…The world may never know.
I’m not quite sure what it means for me to say that today I feel depressed, considering a couple months back I was diagnosed with “depressive disorder, not elsewhere classified.” But after an appointment with my rheumatologist today, depressed seems the best way to describe my state. As a rule, I typically feel pretty goddamn normal. That is, until some asshole reduces me to angry tears.
Today’s appointment was scheduled as a two-month checkup to make sure my Cymbalta was still working and my fibromyalgia pain was bearable. The nurse weighed me and took my BP, then asked how I was feeling before the rheumatologist came in.
“Well, I’ve been better. I don’t know if you noticed, but my weight shot up 12 pounds since the last time I was here.” He clicked a few keys on the laptop and pulled up my records.
“Oh, yeah. I do see that now.”
“Well, I’ve never been terribly skinny, and I’ve been known to put on a few pounds over the years. But that’s abnormal for me. You can see it on my chart. I’m not sure if it’s a side-effect or part of the fibro or what. I wanted to ask about it.”
The nurse recommended that I bring it up with the doctor. He hadn’t heard that Cymbalta could cause weight gain and thought maybe the rheumatologist would want to check my thyroid levels again just to make sure I was within range. Sounded like a plan to me; the rheumatologist came in a few minutes later to ask me how I felt.” He was scribbling shit on my chart already.
“I’m doing mostly…”
“You’re doing good?” he interrupted. “Mood OK? Pain OK?”
“I think so, yes, I replied. But I have a few questions for you.”
“Sure,” he said. So I brought up the weight thing, and told him about my recent, uncharacteristic gain.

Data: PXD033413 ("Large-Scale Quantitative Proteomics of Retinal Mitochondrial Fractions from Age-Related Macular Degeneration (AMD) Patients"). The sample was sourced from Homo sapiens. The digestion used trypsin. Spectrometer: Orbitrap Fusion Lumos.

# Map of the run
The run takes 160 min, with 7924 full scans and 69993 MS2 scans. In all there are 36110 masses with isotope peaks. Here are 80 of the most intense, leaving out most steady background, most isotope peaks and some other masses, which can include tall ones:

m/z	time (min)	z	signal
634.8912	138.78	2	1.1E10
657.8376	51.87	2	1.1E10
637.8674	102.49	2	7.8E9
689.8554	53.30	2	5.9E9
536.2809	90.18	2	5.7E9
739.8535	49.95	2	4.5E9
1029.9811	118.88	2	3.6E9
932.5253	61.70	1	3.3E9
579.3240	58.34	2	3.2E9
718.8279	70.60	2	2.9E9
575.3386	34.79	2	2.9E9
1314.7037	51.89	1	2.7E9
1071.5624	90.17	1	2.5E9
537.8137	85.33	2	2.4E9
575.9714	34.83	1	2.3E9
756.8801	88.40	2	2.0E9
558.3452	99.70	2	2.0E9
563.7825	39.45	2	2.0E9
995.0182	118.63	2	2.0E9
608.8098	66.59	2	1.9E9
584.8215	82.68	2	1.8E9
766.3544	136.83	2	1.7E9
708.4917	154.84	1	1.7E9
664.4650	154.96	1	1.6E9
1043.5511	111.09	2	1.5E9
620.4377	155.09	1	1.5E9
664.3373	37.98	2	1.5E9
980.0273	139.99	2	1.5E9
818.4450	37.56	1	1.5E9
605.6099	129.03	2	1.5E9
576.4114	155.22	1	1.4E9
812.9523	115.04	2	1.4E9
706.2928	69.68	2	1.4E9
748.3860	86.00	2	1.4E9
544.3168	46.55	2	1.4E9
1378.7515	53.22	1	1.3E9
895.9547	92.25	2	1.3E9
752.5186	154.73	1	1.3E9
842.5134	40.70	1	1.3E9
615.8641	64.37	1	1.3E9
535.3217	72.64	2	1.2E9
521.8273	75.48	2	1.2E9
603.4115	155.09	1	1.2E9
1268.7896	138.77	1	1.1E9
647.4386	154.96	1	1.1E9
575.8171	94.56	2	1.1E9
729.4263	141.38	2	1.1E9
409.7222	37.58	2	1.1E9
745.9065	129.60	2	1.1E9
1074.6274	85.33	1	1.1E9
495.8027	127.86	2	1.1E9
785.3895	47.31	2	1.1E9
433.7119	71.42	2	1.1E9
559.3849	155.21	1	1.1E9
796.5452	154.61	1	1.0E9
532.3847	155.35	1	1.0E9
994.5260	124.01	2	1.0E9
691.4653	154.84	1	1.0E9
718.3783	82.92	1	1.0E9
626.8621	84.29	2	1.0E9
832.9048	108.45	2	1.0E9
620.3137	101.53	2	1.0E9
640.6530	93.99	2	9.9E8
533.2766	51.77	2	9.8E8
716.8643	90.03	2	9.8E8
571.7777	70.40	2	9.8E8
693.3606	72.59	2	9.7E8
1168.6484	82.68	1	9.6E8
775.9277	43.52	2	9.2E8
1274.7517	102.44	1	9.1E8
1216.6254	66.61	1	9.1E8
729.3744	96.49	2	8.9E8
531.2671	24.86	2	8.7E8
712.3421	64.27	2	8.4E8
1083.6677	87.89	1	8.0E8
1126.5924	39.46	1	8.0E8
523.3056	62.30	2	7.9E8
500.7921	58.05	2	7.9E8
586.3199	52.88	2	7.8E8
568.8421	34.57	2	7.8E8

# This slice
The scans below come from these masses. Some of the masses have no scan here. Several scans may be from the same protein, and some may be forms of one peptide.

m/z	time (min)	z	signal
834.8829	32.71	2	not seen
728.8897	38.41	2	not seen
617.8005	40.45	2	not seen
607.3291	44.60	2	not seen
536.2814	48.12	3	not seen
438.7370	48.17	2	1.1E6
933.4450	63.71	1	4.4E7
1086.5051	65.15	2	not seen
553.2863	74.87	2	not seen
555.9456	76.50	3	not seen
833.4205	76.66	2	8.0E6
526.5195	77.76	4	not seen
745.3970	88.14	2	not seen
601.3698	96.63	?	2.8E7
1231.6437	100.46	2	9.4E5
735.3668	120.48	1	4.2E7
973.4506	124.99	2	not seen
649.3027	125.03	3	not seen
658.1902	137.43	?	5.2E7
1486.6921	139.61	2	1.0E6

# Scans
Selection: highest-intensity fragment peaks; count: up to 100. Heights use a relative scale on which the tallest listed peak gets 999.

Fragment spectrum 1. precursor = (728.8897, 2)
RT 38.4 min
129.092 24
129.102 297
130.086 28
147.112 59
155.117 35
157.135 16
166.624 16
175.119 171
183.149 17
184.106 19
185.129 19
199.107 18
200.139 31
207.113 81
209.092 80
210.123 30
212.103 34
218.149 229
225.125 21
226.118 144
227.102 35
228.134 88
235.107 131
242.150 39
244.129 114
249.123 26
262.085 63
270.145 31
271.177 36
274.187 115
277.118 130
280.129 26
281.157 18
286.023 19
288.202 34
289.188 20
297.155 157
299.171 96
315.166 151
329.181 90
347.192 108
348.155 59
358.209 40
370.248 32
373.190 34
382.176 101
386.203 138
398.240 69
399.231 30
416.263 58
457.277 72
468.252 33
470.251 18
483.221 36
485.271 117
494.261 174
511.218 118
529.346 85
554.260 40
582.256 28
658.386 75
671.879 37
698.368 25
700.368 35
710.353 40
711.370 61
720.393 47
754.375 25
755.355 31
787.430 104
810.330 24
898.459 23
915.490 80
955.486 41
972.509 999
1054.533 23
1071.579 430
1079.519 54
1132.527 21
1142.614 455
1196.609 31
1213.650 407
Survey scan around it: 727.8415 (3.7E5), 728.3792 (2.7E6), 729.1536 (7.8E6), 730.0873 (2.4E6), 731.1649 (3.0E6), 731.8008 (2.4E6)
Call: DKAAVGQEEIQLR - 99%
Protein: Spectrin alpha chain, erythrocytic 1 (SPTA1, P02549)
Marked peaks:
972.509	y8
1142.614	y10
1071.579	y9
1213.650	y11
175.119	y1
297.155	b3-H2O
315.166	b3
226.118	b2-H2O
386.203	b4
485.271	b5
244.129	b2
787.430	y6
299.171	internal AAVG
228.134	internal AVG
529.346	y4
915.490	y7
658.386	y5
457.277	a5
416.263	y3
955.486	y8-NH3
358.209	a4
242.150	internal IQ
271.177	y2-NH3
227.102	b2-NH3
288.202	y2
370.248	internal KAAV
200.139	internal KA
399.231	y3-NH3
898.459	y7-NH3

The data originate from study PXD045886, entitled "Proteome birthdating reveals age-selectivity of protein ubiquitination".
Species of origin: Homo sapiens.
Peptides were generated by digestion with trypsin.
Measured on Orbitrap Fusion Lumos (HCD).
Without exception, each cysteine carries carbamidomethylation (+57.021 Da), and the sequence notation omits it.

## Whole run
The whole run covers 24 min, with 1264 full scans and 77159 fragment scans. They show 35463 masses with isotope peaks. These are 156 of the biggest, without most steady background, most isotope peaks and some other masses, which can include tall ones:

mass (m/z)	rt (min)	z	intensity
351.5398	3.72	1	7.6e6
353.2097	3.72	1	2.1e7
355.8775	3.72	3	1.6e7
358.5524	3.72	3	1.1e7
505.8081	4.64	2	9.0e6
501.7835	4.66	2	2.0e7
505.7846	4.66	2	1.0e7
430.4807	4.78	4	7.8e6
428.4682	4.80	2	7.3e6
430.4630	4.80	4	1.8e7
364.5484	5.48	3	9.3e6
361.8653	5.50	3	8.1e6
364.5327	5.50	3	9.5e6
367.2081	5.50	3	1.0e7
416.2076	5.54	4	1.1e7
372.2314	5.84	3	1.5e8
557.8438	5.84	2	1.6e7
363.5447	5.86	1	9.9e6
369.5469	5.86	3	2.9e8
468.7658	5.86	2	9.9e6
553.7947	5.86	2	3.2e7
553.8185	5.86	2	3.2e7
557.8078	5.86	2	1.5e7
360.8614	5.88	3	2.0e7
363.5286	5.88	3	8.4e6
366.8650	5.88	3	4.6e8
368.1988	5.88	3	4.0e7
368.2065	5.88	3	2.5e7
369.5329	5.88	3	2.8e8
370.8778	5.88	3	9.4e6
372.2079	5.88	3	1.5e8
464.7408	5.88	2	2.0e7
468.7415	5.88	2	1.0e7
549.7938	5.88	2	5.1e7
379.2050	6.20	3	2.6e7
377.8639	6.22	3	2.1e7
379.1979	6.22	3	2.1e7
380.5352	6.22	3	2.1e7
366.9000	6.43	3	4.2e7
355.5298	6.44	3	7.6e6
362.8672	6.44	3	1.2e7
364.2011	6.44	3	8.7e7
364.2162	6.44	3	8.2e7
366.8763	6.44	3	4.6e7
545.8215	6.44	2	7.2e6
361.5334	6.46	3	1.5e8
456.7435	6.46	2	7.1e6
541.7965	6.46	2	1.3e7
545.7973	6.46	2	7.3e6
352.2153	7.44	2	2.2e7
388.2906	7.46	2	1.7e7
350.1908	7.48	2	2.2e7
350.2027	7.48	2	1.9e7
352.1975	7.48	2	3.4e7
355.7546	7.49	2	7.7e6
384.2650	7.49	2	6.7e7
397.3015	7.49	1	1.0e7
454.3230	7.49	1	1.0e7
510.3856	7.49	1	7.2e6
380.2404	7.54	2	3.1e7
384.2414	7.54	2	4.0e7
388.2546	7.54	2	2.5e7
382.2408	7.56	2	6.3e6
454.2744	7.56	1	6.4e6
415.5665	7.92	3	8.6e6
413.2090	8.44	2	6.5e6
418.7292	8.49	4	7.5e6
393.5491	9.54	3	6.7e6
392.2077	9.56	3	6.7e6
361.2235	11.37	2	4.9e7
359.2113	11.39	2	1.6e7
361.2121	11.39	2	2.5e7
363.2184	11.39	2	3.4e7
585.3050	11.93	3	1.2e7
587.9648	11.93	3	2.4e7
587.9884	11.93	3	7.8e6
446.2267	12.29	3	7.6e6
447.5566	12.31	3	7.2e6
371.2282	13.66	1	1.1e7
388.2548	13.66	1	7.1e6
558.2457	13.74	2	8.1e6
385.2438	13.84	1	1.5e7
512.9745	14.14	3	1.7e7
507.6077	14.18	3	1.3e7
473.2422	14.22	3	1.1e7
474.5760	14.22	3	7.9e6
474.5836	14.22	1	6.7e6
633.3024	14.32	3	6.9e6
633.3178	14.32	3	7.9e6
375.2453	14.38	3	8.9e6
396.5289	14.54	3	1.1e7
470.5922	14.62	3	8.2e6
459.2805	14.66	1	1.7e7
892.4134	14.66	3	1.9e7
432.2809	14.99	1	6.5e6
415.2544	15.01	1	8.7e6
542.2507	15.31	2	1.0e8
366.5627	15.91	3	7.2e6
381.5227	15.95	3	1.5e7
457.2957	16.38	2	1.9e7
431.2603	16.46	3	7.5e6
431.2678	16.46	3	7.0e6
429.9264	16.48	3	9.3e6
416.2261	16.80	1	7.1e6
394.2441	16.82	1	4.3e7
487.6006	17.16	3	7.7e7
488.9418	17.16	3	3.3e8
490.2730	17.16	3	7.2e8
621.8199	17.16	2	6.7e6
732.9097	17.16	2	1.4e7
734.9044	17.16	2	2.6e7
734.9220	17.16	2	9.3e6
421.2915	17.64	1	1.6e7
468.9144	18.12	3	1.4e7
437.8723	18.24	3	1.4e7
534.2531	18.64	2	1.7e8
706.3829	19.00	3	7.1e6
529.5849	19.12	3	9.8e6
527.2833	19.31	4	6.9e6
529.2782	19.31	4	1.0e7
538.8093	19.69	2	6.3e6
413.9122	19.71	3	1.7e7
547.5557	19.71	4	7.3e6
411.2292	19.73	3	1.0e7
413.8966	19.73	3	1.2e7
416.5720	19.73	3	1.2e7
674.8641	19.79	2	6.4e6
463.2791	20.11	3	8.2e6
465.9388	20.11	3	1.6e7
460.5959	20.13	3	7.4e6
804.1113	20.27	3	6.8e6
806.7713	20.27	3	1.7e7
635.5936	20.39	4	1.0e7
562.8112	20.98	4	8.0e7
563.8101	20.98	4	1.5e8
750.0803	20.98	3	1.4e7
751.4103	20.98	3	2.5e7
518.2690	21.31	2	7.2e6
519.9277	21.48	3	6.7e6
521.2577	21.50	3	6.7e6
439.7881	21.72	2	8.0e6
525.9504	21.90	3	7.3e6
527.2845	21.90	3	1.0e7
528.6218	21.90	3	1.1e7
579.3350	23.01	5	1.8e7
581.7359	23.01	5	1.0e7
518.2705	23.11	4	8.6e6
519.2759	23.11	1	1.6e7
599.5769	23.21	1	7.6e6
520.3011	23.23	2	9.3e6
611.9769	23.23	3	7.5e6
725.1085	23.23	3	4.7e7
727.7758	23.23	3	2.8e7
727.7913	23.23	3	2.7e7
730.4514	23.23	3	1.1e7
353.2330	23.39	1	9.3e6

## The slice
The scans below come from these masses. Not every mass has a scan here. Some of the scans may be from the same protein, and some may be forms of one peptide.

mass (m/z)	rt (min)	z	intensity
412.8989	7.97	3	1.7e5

“Oh well, I’ve heard two or three pounds maybe, but never 10 or 12 on Cymbalta. You need to exercise more.”
“I’ve been exercising more and I bought a pedal desk for working on the comp…”
“That’s good.” He scribbled something else. “Stop eating food with calories.”
I had no response for that. Stop eating food with calories? Really? Immediately I saw the old women from that hilarious Esurance commercial flash through my mind. “That’s not how this works,” the one says. “That’s not how any of this works.” Maybe it was just that he was a non-native English speaker.
I attempted to add some explanation. “You see, it’s not normal for me. That full signal I used to get after a meal? That doesn’t happen anymore. And I’m constantly hungry to the point that my brain is distracting me with…”
“Exercise more. I mean, I could put you back down to 30mg of Cymbalta, but then you would be in a lot of pain.” Whether he meant it to or not, his tone came off as threatening.
“But what about my thyroid? Are you saying there’s no way any of this could possibly be caused by a dosage that needs tweaking for my…”
“No. Absolutely not. Exercise more and start eating things without calories when you get a craving. You might need to enroll in a weight loss program and see a dietitian for counseling.”
At this point I was fighting back tears. It takes me some time to flip my thick skin switch, and I wasn’t expecting to need thick skin at my motherfucking rheumatologist’s office. So I was emotionally a little off-kilter.
“Stop eating so much,” he said one last time. But at this point my back was to him. I was getting my purse and putting on my coat while mouthing “cocksucking, motherfucking asswipe cunt whore.” Once my coat was buttoned, I grabbed the yellow paper from his hands. “See you in three months,” he said.
The fuck you will, I thought. I left without even the chance to ask him about the pain in my big toes or the odd, tender bump high on my sternum between my boobs — and whether he thought it might simply be costochondritis (which seems to be prevalent among those diagnosed with fibro) or whether it might need to be investigated further.
I couldn’t get to my car fast enough. When I slammed the door and started the engine, I started sobbing.
A few days ago I got a letter in the mail that my primary care doctor, who works in the same clinic as my rheumatoglogist, was moving her practice. I was going to be looking for a new PCP anyway. This seems like the perfect time to switch health systems. Second opinions all the way around. I don’t expect doctors to be all-knowing gods, but they damn sure better let me finish a sentence.
I can’t believe I paid a $50 co-pay — UPFRONT! — for a lousy three minutes of interruption and judgment.
Update 2/13/15: A Patient’s Open Letter to Christie Clinic
Update 2/19/15: Christie Clinic Responds to My Open Letter